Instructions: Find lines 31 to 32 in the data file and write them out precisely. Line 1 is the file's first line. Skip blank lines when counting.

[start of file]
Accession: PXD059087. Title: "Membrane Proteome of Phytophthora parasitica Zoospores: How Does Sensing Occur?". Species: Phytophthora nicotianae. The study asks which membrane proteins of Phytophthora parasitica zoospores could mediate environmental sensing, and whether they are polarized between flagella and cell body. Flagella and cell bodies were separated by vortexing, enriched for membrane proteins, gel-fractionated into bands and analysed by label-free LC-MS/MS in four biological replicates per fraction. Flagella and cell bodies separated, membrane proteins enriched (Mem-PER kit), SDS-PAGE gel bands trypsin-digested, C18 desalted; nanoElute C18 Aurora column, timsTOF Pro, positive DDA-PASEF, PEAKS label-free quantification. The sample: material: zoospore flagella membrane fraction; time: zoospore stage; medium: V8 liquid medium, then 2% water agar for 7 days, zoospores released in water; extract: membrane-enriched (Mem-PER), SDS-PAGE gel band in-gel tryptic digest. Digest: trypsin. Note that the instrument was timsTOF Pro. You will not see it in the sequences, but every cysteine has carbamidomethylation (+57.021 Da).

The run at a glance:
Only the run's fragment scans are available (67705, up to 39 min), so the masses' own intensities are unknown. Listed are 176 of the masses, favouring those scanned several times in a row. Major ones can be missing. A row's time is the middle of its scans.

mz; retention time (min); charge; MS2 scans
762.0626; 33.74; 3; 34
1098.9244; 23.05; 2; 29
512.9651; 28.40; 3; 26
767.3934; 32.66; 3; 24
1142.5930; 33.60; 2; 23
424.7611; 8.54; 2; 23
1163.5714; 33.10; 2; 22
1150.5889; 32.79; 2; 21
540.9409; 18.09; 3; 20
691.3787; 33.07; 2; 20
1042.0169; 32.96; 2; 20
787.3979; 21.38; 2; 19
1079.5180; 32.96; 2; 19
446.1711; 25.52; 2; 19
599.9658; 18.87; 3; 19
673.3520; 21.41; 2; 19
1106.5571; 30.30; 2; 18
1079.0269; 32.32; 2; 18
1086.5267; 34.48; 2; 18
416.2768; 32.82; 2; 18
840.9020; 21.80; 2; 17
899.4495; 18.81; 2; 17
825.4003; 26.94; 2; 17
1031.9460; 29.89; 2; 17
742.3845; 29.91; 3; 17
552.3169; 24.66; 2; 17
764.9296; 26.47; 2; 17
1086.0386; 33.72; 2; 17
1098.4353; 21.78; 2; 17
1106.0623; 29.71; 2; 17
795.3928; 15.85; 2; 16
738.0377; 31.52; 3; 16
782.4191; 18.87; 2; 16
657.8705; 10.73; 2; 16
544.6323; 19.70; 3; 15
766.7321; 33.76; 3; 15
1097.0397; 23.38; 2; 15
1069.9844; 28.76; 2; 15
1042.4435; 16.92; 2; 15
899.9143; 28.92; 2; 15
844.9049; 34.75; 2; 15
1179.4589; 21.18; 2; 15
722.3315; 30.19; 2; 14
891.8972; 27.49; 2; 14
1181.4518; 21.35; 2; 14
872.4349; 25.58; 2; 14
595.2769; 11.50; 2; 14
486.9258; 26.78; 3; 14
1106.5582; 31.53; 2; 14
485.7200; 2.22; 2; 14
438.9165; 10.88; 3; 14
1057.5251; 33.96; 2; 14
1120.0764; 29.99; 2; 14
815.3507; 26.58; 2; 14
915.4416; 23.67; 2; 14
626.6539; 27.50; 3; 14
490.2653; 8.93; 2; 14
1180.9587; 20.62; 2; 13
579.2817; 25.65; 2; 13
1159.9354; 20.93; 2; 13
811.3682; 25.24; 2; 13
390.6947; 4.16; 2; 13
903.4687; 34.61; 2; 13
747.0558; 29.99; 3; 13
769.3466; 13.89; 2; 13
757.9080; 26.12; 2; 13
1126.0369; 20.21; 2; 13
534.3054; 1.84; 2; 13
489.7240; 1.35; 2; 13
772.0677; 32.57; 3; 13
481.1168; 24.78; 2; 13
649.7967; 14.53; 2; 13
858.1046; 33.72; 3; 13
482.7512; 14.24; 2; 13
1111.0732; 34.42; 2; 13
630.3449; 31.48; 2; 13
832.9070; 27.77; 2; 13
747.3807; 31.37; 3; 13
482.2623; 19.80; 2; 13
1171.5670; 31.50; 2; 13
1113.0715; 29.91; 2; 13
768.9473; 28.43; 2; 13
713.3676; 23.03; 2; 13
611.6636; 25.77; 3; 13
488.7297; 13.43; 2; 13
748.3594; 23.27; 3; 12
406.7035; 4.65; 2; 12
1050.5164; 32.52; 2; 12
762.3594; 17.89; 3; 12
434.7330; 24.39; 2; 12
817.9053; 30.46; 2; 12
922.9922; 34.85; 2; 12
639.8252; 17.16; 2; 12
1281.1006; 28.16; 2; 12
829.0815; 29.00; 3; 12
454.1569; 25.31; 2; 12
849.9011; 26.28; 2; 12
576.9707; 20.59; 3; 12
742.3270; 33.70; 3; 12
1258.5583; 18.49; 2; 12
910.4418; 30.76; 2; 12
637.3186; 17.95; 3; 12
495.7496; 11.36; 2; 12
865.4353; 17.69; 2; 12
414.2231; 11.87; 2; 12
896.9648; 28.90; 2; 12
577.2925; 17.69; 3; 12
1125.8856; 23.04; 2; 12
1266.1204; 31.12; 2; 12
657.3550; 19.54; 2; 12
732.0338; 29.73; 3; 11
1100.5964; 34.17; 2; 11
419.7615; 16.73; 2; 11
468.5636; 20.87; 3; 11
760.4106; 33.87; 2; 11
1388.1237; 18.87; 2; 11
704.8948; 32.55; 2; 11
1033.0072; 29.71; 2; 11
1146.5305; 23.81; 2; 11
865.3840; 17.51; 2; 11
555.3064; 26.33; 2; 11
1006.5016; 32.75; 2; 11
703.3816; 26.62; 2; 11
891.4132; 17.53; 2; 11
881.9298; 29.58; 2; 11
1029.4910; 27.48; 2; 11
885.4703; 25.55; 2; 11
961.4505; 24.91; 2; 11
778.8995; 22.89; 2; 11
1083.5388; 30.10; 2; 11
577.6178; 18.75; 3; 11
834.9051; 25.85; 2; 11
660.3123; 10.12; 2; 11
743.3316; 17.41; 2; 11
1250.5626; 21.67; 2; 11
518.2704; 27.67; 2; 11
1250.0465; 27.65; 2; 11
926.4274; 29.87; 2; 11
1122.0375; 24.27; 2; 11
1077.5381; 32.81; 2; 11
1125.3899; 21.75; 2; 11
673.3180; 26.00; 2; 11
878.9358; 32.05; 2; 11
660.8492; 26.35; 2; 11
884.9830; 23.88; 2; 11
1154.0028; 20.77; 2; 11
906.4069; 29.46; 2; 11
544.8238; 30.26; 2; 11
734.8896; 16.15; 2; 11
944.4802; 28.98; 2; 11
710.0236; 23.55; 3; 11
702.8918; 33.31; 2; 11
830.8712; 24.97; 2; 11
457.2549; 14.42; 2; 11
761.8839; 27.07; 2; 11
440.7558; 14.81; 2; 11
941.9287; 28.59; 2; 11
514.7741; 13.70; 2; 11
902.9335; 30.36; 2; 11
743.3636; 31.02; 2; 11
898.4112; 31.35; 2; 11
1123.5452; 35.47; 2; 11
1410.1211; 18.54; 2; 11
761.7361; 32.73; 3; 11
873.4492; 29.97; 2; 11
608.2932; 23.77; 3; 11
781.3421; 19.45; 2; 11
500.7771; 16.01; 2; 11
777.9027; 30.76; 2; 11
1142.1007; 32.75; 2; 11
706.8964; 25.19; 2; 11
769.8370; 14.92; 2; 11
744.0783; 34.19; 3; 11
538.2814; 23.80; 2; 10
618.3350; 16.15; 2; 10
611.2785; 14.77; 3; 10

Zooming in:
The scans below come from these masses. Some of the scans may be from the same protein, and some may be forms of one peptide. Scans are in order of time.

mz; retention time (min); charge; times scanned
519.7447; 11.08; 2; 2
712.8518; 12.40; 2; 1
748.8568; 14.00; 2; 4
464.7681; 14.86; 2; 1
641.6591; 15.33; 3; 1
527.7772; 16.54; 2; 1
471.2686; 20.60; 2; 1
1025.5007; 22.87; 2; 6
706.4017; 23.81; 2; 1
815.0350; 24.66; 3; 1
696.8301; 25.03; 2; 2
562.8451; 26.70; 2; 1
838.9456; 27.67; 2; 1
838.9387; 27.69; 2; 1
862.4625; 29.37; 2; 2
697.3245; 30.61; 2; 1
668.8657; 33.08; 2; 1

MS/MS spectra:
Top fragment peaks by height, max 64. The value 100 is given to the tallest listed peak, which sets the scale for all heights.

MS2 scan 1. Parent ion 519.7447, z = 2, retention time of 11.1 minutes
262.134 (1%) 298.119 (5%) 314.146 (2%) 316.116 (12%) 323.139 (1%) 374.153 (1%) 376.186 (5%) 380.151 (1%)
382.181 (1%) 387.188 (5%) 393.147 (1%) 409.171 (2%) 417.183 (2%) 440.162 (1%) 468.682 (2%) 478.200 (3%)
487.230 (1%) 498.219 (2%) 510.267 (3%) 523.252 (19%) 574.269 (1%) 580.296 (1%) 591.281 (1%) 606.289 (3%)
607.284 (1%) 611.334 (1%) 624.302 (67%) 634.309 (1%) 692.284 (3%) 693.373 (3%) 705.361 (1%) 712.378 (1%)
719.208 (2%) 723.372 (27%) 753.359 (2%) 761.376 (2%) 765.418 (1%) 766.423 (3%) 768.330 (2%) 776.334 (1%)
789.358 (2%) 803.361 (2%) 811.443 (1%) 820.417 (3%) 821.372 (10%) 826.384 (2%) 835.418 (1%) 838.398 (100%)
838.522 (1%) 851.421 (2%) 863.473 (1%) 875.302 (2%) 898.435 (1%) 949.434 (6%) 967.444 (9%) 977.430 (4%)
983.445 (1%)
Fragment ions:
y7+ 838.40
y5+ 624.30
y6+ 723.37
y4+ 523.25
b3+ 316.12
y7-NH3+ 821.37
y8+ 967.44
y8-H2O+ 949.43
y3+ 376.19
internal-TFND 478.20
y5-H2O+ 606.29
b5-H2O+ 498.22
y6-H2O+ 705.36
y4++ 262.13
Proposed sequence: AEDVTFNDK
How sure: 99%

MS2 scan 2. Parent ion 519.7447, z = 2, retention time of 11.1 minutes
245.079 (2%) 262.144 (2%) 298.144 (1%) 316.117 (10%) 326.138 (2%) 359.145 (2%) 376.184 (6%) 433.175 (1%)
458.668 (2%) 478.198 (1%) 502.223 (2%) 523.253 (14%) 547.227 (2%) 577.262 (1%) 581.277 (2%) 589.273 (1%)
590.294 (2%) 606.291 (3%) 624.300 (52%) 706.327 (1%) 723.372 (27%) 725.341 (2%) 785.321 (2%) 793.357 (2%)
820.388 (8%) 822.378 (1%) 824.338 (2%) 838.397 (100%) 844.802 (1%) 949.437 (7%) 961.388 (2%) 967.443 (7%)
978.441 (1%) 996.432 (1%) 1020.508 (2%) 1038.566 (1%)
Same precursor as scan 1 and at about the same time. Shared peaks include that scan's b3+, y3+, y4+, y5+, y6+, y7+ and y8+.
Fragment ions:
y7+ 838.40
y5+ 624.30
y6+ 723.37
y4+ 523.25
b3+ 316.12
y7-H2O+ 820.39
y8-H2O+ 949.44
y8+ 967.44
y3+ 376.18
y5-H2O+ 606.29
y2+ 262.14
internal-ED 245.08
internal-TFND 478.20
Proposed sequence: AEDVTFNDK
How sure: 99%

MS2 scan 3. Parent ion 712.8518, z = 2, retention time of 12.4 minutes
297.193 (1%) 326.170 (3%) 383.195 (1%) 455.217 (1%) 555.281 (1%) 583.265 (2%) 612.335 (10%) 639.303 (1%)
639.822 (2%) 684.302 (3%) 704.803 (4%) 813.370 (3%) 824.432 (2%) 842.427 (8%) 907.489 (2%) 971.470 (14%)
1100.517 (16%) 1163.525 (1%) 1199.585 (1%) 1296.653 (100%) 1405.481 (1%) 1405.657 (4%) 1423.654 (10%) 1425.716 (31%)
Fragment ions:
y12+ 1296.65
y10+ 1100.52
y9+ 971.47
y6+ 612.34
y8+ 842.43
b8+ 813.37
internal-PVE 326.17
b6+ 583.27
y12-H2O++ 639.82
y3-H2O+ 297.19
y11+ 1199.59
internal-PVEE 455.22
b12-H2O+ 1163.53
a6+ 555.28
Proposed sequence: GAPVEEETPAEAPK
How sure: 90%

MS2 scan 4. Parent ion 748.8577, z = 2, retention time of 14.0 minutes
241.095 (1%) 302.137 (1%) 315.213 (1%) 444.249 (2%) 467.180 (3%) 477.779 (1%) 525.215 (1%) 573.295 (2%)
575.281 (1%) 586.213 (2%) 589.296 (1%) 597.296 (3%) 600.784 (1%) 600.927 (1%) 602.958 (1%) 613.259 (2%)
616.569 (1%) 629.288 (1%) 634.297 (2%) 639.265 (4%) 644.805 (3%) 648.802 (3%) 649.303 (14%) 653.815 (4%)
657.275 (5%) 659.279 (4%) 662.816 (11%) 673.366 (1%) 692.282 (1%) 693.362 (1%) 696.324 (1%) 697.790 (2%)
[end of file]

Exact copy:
764.9296; 26.47; 2; 17
1086.0386; 33.72; 2; 17